The Aviva dividend yield is 7%. I think it could reach 8% — or even 9%!

Our writer already likes the look of the 7% Aviva dividend yield. Could the prospect of a higher prospective yield tempt him to invest?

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Image source: Aviva plc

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Looking at the annual shareholder payout from insurer Aviva (LSE: AV), I like what I see. At the moment the Aviva dividend yield is 7%.

I think it could go higher from here. So, should I invest?

Promising dividend outlook

Let me start by explaining why I am upbeat about what might happen to the payout. After all, it is just a few years since we saw an Aviva dividend cut (a reminder that no payout is ever guaranteed to last).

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There are a couple of ways one might look at this as far as I am concerned.

One is to say that insurance is a cyclical business – rates go up and underwriters do well, then at some point they fall again across the industry and profits shrink.

Another analysis is that Aviva has historically been a ragbag of different businesses, but under current management has become more focussed and has now put its dividend on a more sustainable footing than used to be the case.

Which of these is more true (as both may be valid), only time will tell. But I think there is a lot to like about the business outlook for the insurer, from its large customer base, strong position in the UK market, and brand to its proven underwriting capabilities.

The dividend grew by 7.7% last year. The yield is already 7%. So if the dividend growth rate can continue at its current level, the prospective yield a couple of years from now will be 8% and within five years, the FTSE 100 share will be yielding a juicy 9%.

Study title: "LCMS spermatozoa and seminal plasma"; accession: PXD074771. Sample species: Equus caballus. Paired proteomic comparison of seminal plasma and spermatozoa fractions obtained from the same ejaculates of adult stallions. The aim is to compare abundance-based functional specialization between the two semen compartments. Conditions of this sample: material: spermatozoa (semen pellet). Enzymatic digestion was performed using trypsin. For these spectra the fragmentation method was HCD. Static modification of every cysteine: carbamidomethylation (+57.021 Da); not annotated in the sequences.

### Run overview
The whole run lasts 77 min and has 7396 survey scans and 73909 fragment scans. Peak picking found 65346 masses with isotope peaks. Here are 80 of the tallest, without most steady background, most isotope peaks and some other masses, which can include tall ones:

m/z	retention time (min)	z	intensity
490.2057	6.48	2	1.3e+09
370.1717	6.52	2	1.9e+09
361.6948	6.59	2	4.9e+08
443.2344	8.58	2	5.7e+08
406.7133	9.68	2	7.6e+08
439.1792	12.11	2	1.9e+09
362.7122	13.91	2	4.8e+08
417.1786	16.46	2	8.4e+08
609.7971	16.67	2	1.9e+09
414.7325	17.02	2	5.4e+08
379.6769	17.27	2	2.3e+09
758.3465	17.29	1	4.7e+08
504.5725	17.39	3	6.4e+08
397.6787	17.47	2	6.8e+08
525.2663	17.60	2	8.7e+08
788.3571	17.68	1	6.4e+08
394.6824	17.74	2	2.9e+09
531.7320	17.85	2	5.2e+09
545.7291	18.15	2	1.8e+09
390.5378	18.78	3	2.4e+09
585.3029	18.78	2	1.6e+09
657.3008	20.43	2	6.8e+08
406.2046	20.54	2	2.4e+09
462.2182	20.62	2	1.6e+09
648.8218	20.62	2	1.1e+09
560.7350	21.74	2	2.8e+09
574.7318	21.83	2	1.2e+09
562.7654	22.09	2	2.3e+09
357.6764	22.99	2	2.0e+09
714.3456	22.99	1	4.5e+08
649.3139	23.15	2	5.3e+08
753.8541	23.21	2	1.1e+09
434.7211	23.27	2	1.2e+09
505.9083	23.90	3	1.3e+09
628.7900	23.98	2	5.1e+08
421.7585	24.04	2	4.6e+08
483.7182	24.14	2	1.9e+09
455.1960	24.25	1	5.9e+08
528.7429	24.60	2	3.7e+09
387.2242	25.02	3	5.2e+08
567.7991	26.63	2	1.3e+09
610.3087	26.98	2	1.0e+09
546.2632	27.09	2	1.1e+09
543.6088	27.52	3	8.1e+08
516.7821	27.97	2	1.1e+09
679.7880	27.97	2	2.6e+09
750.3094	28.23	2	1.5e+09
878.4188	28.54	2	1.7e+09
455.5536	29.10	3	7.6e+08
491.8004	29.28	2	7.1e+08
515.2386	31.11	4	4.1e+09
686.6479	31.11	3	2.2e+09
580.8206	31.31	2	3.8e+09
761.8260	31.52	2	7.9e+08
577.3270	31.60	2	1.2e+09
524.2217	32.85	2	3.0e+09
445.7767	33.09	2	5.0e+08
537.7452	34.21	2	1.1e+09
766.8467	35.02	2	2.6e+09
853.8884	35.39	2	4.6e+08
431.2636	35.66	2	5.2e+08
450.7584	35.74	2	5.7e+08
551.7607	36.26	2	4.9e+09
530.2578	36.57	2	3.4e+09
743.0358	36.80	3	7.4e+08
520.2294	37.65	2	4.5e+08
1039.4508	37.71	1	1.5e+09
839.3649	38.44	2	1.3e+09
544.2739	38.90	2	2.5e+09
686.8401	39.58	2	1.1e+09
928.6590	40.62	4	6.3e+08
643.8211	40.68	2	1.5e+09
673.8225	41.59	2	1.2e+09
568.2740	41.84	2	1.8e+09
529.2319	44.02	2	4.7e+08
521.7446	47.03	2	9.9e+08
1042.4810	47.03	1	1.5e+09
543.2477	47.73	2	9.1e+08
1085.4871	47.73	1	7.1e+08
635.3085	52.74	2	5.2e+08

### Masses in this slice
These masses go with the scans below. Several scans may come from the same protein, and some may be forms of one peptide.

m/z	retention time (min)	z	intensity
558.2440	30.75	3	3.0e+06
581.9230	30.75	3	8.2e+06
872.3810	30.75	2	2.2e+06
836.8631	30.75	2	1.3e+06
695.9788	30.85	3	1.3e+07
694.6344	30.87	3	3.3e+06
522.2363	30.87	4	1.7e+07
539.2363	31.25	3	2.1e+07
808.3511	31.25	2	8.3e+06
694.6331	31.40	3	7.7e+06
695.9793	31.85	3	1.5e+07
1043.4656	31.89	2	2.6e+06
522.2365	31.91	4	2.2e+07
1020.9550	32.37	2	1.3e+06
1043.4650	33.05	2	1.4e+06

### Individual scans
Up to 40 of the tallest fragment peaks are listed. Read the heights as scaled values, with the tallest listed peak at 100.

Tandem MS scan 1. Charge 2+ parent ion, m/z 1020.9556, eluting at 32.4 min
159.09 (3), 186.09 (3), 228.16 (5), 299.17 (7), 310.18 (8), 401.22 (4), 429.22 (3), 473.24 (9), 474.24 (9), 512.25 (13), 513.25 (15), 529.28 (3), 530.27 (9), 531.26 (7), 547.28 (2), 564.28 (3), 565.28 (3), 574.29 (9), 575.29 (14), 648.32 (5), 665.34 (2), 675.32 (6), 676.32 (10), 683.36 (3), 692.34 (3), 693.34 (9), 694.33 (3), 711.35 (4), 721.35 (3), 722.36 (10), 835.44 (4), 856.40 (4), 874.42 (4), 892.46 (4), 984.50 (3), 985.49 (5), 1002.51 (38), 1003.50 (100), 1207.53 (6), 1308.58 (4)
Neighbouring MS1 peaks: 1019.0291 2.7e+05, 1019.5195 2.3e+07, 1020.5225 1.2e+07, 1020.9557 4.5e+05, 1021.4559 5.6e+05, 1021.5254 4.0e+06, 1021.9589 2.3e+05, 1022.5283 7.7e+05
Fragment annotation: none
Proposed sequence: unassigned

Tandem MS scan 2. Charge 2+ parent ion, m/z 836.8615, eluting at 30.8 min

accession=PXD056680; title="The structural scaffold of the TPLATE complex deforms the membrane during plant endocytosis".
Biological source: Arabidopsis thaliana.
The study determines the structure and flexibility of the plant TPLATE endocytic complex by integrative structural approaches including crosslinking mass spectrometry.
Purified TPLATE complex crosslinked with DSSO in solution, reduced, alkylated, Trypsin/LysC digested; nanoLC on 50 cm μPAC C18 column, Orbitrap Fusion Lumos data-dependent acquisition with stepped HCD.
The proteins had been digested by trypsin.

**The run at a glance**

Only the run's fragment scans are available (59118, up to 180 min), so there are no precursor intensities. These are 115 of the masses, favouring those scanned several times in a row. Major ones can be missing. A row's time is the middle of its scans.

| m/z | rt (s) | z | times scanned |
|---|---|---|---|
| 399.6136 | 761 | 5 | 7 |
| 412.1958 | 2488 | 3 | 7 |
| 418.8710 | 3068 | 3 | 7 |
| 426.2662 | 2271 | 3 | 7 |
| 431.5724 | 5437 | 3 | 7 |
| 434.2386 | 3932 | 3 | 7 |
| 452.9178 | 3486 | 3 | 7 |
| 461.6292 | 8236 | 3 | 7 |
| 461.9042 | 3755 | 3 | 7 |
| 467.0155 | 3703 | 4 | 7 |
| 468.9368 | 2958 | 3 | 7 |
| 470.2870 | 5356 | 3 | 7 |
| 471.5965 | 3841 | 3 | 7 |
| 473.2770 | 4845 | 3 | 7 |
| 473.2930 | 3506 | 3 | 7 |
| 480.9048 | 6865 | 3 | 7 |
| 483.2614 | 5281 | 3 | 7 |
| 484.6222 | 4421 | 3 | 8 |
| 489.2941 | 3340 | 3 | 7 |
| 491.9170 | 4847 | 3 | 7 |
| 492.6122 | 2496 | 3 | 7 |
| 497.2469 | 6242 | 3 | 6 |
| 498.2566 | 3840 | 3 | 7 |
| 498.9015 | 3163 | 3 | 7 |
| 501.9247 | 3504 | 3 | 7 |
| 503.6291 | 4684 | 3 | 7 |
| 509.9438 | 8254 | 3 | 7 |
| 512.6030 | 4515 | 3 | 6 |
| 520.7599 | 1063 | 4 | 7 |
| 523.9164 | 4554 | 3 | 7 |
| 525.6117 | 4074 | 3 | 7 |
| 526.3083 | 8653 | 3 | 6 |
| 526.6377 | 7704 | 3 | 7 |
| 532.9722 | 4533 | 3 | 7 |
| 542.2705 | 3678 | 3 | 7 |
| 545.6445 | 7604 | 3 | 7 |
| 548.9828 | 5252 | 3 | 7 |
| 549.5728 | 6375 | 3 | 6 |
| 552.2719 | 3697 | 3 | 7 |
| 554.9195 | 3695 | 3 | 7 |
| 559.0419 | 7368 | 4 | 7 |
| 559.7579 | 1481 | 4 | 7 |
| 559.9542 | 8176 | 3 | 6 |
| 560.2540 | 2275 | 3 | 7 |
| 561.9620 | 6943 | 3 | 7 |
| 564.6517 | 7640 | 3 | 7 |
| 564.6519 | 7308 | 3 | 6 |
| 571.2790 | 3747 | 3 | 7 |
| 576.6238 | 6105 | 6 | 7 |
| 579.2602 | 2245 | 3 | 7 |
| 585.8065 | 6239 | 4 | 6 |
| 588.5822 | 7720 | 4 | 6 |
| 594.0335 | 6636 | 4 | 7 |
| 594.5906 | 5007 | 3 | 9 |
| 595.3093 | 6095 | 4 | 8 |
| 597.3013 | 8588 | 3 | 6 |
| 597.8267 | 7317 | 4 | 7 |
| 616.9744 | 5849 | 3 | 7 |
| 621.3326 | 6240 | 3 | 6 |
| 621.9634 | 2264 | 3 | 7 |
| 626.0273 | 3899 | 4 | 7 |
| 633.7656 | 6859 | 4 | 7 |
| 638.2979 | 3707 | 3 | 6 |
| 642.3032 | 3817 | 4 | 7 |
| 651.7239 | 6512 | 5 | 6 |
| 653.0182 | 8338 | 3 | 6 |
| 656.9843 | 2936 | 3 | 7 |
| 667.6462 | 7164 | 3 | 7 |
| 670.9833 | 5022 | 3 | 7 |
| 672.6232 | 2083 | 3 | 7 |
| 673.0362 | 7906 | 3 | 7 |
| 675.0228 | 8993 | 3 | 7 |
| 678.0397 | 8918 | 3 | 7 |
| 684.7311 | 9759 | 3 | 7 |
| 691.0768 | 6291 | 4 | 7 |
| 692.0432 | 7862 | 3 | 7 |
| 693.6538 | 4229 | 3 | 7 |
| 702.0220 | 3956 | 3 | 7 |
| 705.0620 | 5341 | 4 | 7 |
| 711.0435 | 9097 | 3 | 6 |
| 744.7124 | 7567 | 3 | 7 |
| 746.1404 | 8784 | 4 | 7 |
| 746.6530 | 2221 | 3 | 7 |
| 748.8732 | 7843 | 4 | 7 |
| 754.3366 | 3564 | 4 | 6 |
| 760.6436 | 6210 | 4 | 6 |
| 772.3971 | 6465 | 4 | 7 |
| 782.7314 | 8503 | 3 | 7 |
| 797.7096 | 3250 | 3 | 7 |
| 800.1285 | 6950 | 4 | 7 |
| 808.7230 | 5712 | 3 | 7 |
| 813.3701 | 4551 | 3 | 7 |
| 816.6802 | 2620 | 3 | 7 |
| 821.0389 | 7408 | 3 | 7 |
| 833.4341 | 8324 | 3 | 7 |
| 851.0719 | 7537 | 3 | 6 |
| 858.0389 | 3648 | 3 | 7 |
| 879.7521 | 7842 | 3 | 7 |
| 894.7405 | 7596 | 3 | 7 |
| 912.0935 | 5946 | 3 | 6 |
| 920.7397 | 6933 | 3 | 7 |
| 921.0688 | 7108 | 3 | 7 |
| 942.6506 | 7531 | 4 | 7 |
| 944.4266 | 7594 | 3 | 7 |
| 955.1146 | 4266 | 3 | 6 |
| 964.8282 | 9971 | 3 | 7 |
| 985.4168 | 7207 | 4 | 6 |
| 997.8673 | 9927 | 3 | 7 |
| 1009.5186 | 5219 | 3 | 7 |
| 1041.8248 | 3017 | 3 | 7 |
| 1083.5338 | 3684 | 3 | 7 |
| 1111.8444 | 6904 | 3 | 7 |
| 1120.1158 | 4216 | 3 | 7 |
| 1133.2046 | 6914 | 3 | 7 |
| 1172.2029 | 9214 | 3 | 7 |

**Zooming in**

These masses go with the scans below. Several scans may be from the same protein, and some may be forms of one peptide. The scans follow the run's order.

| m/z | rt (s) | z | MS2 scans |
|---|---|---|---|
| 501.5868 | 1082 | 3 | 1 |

Balancing risks and rewards

Current management of the company strikes me as competent and realistic. So, for the Aviva dividend to keep growing at a strong clip, the business performance will need to support it.

Often when looking at the sustainability of a dividend, I look at a firm’s free cash flow.

Can that help here, though? Look at the chart.

Created using TradingView

Like a lot of financial services firms (especially insurers), free cash flow does not help me as much as it could. It reflects monies coming in and out that do not necessarily illustrate the underlying health of the company.

So I pay more attention to how much surplus capital Aviva generates, as it can use that to help fund its dividend.

Here, I think things look promising. In its full-year results for last year, the company announced a share buyback. It also announced the cash cost of its dividend is set to keep growing by mid-single digits each year. That could be, for example, 5% — but as the buyback reduces the number of shares, that could mean a higher per share growth in the payout.

If I had spare cash to invest, the potential of a growing Aviva dividend would make me want to add this income share to my portfolio.

Should you invest, the value of your investment may rise or fall and your capital is at risk. Before investing, your individual circumstances should be assessed. Consider taking independent financial advice.

C Ruane has no position in any of the shares mentioned. The Motley Fool UK has no position in any of the shares mentioned. Views expressed on the companies mentioned in this article are those of the writer and therefore may differ from the official recommendations we make in our subscription services such as Share Advisor, Hidden Winners and Pro. Here at The Motley Fool we believe that considering a diverse range of insights makes us better investors.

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